Huddersfield Giants star Michael Lawrence was revealed by the RFL last week as a player representative on a new body that the governing body hopes will help further diversify Rugby League while countering discrimination against members of ethnic minorities.
The RFL Inclusion Board will have eight members, including Lawrence and RFL non-executive director Dr Rimla Akhtar MBE, who will chair the new board, as well as former Rugby AM owner Alex Simmons, who is also the Operations Director for the Jamaican Rugby League team that will play in the World Cup later this year.
Lawrence, who will be the only current player on the Board, was one of three Huddersfield players who discussed the impact of racism on Sky Sports last year during the Black Lives Matter protests.
And that led to him being contacted to take up his new role.
“Players taking the knee brought a big awareness of the issue, but there were mixed reviews and some confusion, with Black Lives Matter having some political ties that people didn’t agree with,” said Lawrence.
“That led to the RFL wanting to create their own Rugby League approach to this problem, with no political ties to divert attention.
“Rugby League is an inclusive sport – look at PDRL and Women’s Rugby League, for example – and we want to build on that with ten to 15 goals that are all measurable. The RFL is talking to clubs about what they will do to change over the next few years.
“I was approached to join the Board by Alex Simmons, who said it would be good to see a player represented on there and I was happy to put my name forward.
“The RFL already has its ‘Tackle It’ plan, which can lead to long term change and in my view only positive things can come from what the new board intends to do.
“All around Yorkshire, for example, there are massive Asian and black communities.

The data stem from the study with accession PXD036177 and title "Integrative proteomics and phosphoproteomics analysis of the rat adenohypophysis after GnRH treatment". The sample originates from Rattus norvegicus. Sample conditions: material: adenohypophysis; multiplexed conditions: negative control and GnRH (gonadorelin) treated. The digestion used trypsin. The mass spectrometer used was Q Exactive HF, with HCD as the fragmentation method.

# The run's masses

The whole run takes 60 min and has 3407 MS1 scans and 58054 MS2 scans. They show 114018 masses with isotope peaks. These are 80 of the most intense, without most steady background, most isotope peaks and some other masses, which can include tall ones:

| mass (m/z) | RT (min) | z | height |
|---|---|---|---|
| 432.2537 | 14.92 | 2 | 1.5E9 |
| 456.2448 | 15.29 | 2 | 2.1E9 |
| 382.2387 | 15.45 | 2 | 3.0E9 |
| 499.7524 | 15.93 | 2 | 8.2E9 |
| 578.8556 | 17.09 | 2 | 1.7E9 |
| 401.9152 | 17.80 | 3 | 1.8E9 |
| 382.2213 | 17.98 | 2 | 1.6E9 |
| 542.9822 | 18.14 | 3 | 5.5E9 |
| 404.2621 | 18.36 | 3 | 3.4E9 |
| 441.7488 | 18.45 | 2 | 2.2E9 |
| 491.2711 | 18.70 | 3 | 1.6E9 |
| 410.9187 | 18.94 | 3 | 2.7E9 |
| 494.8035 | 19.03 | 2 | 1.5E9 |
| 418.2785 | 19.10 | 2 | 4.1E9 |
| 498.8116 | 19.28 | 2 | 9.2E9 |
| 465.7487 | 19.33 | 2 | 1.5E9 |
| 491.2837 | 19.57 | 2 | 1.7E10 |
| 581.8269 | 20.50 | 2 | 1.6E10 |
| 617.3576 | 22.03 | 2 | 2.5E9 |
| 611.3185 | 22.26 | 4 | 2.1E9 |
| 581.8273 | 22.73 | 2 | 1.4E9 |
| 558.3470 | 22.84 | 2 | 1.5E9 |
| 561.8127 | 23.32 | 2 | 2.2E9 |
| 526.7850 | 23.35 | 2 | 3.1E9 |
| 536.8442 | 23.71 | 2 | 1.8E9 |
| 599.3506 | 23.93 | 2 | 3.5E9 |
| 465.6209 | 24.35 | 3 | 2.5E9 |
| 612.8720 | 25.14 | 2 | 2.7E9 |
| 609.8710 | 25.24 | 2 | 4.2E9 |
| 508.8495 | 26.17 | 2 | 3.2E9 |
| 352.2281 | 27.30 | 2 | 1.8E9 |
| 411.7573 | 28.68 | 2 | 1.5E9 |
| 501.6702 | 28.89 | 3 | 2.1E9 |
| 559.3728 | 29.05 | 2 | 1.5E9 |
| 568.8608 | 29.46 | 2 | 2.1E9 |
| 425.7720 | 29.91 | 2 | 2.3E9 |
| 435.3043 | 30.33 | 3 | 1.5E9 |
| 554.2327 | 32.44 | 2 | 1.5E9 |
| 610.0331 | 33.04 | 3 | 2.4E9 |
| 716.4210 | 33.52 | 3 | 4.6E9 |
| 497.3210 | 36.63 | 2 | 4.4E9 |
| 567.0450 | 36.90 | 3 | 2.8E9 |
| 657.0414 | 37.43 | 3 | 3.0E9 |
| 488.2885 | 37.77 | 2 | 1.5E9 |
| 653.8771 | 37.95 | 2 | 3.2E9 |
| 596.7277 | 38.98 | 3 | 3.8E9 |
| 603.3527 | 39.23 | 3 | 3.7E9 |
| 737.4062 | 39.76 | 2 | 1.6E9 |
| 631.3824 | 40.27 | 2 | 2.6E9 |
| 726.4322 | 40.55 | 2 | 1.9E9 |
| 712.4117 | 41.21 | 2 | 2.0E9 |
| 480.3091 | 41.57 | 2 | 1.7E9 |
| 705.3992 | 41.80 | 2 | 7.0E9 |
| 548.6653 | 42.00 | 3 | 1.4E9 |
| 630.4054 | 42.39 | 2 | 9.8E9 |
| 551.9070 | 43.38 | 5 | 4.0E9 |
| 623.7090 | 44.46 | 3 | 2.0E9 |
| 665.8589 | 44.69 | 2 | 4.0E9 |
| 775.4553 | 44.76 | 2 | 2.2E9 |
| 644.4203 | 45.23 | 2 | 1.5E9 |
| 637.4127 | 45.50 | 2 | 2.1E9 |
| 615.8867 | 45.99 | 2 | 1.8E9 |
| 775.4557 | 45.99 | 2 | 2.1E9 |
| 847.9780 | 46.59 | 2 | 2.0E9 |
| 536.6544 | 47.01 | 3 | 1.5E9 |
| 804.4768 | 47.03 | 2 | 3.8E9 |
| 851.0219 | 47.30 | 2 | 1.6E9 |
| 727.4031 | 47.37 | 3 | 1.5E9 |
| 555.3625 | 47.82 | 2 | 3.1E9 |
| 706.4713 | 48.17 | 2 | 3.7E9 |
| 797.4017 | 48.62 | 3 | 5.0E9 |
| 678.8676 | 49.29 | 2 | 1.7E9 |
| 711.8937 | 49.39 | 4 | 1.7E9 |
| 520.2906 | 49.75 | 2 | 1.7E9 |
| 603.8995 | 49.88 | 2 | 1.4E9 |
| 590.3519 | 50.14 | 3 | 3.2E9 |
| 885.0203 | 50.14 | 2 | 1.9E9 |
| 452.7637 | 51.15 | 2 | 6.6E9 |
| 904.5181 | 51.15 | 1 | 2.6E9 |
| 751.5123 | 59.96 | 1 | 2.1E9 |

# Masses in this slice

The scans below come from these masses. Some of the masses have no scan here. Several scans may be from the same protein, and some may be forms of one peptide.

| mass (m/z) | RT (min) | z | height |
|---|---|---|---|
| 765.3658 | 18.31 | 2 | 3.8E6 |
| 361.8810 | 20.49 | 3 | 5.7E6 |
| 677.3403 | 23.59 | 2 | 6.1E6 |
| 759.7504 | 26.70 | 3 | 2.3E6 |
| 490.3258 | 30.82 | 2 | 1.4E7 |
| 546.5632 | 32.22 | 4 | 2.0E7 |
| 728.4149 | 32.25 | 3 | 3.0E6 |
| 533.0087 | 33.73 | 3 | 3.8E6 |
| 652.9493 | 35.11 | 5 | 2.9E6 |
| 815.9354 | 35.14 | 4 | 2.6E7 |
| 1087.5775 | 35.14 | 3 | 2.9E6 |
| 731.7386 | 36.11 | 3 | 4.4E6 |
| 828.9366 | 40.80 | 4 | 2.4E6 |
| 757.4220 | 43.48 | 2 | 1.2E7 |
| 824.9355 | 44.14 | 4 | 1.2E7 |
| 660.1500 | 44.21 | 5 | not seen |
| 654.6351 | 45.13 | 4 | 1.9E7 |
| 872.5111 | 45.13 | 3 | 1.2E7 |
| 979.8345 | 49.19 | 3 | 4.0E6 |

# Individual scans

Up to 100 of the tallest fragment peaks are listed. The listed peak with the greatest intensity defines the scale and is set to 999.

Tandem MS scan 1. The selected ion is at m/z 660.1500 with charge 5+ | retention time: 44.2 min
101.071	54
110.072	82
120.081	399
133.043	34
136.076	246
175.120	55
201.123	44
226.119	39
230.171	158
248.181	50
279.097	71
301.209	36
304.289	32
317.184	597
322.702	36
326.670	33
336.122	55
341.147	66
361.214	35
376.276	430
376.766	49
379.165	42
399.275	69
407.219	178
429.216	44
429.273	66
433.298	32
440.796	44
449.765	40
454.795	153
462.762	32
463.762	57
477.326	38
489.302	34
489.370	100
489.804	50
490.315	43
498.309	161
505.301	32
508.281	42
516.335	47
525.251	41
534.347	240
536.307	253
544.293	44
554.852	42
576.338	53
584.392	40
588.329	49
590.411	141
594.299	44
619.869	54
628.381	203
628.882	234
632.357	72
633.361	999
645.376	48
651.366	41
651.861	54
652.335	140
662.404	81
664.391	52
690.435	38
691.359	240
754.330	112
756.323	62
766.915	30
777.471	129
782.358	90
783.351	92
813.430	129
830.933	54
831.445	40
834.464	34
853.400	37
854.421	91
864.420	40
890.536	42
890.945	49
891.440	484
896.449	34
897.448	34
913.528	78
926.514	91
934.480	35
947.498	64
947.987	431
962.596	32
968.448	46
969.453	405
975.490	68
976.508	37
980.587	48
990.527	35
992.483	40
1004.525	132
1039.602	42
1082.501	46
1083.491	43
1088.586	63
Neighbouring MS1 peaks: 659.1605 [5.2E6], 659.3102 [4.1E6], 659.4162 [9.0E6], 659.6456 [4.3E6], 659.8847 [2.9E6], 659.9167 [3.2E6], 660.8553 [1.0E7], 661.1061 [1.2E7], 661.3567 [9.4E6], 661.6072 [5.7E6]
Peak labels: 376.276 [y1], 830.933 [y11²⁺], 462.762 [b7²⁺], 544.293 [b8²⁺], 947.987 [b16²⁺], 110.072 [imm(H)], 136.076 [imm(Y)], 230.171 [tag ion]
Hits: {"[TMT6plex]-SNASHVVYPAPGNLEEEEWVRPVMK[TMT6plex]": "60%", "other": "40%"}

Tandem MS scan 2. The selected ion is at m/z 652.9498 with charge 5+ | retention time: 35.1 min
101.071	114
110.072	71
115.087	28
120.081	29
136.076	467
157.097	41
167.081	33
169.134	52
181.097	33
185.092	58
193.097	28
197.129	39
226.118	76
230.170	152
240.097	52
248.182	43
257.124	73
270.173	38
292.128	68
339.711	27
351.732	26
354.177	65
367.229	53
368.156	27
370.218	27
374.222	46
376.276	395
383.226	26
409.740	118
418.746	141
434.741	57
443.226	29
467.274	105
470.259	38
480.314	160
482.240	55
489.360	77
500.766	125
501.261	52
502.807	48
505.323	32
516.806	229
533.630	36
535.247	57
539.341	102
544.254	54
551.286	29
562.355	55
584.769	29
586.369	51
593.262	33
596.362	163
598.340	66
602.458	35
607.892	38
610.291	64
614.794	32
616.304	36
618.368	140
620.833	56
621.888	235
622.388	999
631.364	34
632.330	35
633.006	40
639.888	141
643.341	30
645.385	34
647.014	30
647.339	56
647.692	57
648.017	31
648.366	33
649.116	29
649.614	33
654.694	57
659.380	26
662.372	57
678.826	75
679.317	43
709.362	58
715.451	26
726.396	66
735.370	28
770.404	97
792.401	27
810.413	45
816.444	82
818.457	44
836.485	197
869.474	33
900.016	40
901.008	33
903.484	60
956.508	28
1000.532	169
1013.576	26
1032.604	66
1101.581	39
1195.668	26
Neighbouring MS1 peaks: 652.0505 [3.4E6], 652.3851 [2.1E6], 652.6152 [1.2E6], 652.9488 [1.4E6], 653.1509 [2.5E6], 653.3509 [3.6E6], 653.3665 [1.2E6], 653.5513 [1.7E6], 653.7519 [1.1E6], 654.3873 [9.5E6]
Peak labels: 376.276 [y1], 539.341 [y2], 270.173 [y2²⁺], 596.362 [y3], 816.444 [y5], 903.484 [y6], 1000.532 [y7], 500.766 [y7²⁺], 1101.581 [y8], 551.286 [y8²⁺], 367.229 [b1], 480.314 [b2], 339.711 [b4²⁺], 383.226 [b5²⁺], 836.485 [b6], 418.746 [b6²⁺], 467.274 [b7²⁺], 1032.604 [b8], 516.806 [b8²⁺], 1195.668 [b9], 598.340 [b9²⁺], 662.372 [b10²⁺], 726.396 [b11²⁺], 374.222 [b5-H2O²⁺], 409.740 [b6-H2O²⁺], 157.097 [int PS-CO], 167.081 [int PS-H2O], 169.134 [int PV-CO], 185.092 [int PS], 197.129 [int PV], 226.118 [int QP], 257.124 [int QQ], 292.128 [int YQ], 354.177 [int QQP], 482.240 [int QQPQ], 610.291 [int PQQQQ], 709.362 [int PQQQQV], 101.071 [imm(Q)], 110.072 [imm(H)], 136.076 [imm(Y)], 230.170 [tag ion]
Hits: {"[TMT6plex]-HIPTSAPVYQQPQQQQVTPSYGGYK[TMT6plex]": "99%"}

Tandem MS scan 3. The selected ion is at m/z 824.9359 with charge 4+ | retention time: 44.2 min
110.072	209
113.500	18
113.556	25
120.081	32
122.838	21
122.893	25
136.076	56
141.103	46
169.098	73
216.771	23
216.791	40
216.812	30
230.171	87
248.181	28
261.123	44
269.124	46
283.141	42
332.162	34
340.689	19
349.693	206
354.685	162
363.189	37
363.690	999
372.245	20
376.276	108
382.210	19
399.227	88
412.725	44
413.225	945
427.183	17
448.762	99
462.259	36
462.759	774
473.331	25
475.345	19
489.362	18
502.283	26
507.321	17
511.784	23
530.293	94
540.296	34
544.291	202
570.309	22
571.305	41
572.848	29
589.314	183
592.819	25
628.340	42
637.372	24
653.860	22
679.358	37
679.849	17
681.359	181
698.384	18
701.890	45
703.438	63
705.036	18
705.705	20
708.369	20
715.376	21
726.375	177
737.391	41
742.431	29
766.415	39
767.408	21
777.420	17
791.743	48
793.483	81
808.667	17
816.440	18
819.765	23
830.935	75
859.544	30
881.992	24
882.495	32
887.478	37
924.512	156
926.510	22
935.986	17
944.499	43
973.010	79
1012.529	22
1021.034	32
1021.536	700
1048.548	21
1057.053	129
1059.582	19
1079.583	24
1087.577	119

“We need to interact with schools and parents to give them a taste of the game.”
And Lawrence’s personal history illustrates the capricious nature of how youngsters start playing the game.
“My parents both born in Jamaica, but they came here as young children when my grandparents came to Huddersfield to work in the textile mills, which were widespread in those days.
“And for me, rugby wise it was just luck that I started playing. The back of my house backed onto a rugby field. My mum had no idea about the game, but a neighbour saw I was an energetic kid and advised her to take me over, which she did.
“My dad wasn’t a sporty person so it was just luck that I got started. My first junior club was Thornhill. We moved to live in Newsome, which is a suburb of Huddersfield, and I got to school and asked if there were any local clubs.
“I signed joined Newsome Panthers as a six-year-old. In my team I was the only non-white kid until I was ten or eleven, but three or four other kids then joined me at the age of ten.
“Huddersfield is a multicultural town with strong Asian and Caribbean communities and I would love to get them more involved in Rugby League and perhaps supporting the Giants.”
The Inclusion Board will hold its first formal meeting in March.
The above content is also available in the regular weekly edition of League Express, on newsstands every Monday in the UK and as a digital download. Click here for more details.